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Media Advisory For: Wednesday, Jan. 29, 2020

Contact: Dave Bates
(347) 865-8038

Kenia Escobar
(425) 919-8896

Nearly 8,000 Nurses and Caregivers Continue Strike at Swedish-Providence, Seattle’s Largest Medical Center, Fighting for Their Patients’ Safety

Caregivers are raising alarms that Swedish-Providence prioritizes profits and executive pay before patients, which has caused severe care problems, understaffing and turnover  

The Jan. 28-30 unfair labor practice strike would be the largest healthcare strike 
in the nation’s recent history 

Seattle, WA — Nearly 8,000 nurses and caregivers began their strike yesterday at Swedish-Providence Medical Center. The strike – a last resort for nurses and caregivers – began with picket lines at Swedish First Hill, Cherry Hill, Ballard, Issaquah, Edmonds and ambulatory care centers in Redmond and Mill Creek. Nearly all workers are participating in the strike, and a vast majority are walking picket lines at all seven campuses.

Since corporate giant Providence took over Swedish, healthcare workers have seen management prioritize profits and executive pay over patients’ needs, causing severe care problems, understaffing and turnover.

For over nine months, caregivers have been making urgent proposals for safe staffing levels and improvements that would recruit and retain more workers. While caregivers have been struggling, the company had $24 billion in revenue and $11 billion in cash reserves in 2018, and raked in $970 million in profits in just the first three quarters of 2019.

“I am saddened that I have to step away from my patients and I am very disappointed that it has come to this.” said Rey Paranada, a registered nurse in the multi-campus float pool at Swedish First Hill. “We have a moral obligation as healthcare workers to keep our patients safe and provide the best care they deserve. We have done everything we could to get management to hear our plea. After 10 months, we refuse to allow Swedish-Providence to demoralize and undermine us. We are united and we will continue to persevere. Yes, we are sacrificing three days away from the bedside, but we are doing this for the long-term welfare of of our patients, our families and our community.”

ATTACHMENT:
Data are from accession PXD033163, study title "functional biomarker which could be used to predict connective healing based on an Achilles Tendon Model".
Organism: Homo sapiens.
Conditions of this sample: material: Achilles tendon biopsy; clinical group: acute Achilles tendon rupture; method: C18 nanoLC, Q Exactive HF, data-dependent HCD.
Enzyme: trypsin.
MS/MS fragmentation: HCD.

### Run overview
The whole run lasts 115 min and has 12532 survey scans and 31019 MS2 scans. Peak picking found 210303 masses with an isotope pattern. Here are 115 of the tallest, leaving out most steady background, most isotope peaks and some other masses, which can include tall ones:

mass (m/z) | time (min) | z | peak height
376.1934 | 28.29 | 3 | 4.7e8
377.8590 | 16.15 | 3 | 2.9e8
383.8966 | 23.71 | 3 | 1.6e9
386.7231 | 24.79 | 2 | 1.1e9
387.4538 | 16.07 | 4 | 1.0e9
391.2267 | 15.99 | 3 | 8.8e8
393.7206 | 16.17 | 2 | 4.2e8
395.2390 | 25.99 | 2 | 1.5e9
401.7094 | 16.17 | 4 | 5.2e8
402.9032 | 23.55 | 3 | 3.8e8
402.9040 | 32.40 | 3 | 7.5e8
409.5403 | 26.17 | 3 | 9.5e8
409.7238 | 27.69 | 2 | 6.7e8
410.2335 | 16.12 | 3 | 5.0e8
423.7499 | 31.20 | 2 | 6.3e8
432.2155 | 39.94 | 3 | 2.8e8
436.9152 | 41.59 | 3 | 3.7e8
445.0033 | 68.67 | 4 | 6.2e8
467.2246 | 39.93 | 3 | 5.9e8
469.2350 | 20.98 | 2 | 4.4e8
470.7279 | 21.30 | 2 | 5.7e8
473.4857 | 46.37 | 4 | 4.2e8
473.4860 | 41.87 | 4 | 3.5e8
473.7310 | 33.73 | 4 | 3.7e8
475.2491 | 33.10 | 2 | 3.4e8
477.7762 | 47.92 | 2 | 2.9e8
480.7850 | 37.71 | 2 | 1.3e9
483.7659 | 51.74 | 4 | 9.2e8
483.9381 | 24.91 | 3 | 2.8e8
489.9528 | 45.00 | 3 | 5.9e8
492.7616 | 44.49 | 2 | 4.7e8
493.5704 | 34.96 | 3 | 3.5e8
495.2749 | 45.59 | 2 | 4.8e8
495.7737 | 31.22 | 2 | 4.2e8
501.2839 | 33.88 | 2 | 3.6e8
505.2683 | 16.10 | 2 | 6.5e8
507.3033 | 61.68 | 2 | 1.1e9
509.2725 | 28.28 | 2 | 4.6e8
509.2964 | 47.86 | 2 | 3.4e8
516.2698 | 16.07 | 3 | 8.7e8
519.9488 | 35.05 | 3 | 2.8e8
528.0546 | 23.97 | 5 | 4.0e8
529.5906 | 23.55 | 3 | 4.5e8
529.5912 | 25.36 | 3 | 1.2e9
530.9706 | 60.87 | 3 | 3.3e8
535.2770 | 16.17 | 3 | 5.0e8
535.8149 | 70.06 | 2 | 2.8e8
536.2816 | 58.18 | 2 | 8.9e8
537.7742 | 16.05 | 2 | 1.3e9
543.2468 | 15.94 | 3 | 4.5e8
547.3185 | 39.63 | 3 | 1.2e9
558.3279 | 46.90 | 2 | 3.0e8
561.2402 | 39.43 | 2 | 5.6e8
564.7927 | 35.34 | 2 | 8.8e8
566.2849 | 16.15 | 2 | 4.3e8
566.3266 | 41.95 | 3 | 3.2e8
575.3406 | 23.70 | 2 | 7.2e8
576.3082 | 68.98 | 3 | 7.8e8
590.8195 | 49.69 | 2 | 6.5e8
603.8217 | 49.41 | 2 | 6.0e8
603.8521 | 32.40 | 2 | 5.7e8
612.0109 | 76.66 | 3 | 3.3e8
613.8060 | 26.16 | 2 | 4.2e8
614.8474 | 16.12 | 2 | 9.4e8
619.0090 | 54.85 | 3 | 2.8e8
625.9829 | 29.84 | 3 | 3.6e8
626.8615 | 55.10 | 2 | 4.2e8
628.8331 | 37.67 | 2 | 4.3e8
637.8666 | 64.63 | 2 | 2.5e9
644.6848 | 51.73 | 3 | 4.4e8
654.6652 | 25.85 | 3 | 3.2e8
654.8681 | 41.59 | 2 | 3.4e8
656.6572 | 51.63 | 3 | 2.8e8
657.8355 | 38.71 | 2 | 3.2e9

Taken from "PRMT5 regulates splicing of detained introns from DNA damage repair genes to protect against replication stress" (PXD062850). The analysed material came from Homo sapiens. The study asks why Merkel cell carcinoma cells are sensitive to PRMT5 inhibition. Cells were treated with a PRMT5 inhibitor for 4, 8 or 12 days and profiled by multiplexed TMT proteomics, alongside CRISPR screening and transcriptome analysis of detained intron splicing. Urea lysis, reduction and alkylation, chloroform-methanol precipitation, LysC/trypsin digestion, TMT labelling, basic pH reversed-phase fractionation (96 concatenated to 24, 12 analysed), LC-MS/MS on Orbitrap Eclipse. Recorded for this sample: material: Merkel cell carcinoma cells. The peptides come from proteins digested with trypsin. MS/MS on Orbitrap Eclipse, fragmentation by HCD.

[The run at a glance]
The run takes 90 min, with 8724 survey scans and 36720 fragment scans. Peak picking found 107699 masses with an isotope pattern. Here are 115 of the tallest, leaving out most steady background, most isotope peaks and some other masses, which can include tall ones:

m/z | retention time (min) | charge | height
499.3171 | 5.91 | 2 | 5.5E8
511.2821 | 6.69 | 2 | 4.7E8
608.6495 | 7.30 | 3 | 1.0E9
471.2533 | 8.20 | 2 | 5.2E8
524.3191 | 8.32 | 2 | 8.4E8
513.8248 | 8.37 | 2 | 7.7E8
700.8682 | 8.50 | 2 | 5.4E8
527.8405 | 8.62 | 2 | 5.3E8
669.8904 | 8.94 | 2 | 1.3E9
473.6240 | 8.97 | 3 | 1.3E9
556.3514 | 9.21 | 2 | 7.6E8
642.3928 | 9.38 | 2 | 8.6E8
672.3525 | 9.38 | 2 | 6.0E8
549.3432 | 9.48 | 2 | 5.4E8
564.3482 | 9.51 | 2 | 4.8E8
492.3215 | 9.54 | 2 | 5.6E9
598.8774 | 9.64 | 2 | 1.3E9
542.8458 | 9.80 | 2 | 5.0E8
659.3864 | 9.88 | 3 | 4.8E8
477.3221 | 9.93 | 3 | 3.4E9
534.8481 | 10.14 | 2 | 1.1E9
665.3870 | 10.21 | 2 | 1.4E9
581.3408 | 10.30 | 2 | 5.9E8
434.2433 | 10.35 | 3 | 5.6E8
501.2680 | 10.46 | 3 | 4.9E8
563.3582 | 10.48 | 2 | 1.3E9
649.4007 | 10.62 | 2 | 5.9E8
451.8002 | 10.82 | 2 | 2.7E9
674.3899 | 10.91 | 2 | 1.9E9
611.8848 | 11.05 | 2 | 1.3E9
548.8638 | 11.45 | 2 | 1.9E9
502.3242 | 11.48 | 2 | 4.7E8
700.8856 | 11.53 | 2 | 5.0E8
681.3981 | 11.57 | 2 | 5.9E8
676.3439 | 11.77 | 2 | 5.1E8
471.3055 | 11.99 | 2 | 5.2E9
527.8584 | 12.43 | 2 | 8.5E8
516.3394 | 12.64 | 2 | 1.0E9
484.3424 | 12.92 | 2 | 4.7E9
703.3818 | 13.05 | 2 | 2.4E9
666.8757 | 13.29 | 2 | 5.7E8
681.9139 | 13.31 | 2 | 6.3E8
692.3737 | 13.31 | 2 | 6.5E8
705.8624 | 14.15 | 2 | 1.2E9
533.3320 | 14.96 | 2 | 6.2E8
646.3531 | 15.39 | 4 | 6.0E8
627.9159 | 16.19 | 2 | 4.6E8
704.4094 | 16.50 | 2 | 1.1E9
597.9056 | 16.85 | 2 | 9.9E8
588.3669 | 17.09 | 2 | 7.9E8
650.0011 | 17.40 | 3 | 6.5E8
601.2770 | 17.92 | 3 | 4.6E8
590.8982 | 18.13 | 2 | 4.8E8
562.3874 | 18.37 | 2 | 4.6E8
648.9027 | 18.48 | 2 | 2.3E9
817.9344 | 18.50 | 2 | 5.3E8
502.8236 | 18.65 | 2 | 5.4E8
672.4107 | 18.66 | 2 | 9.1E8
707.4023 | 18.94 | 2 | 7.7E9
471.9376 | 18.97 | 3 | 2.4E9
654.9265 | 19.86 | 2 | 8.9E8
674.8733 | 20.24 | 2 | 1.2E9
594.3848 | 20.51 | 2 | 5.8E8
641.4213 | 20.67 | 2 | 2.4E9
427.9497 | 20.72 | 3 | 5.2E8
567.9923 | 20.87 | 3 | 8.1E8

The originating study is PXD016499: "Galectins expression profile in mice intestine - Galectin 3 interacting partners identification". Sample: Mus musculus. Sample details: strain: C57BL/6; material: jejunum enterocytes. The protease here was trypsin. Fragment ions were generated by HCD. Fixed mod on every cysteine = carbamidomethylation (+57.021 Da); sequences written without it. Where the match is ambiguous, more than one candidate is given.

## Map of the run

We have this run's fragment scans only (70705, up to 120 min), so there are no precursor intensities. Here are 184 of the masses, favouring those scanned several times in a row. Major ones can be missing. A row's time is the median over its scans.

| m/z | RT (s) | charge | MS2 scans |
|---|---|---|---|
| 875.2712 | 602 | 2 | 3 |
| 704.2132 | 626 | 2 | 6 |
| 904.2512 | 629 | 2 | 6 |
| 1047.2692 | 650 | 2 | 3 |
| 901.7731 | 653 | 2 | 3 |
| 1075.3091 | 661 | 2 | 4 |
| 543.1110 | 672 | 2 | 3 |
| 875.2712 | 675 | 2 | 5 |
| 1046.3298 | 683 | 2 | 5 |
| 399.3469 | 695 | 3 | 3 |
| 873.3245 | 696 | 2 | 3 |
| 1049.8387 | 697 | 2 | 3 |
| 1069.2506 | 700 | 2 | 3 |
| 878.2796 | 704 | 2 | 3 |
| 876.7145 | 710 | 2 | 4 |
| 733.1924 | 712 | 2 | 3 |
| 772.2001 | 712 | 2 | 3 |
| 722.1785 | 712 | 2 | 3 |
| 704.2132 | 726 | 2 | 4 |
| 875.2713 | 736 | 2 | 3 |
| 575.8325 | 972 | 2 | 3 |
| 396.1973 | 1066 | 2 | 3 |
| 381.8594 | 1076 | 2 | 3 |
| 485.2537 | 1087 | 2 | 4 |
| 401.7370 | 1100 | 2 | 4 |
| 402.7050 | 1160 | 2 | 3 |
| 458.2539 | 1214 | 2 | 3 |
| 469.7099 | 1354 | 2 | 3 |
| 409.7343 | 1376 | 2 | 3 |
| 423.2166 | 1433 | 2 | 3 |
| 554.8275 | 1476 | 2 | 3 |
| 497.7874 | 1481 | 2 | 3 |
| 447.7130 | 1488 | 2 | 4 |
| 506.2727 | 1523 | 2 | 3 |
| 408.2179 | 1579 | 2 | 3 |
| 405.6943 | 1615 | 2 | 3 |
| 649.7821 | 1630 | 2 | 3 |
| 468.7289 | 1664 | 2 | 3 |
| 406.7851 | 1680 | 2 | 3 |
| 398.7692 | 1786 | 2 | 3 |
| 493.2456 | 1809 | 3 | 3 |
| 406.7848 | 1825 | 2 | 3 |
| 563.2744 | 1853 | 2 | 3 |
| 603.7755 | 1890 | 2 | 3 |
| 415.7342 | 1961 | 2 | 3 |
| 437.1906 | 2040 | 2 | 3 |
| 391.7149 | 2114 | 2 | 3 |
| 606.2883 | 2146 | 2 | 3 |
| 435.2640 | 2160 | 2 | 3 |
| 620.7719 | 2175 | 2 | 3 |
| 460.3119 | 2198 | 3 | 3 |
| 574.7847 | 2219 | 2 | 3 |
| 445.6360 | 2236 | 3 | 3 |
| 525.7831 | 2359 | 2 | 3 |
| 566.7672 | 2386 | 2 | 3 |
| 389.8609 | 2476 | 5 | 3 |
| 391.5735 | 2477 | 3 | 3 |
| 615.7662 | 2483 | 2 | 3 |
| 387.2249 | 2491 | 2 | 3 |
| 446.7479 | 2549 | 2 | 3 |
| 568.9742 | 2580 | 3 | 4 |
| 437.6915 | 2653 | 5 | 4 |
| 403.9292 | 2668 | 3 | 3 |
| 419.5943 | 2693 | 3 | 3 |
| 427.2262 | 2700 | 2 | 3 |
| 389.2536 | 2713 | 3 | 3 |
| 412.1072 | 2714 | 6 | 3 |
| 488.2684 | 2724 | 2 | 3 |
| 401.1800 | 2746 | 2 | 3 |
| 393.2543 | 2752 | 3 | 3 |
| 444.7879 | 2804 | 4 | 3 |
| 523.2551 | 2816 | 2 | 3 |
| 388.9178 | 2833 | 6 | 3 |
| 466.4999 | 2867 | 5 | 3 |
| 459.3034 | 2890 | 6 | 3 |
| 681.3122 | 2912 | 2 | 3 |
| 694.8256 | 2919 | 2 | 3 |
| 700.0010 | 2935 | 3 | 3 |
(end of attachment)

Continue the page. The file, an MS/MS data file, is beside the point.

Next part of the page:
Photos available.


• Strike continues all day
• March & Rally for Safe Staffing & Patient Care
3:30 pm March begins at Swedish First Hill, 747 Broadway
4:30 pm Rally at Westlake Park with elected officials, community supporters and music

Strike continues all day

FRIDAY, JAN. 31, 7:30 AM 
Nurses and caregivers walk back into work together at all seven locations, but management has threatened to lock workers out of their jobs for an additional two days.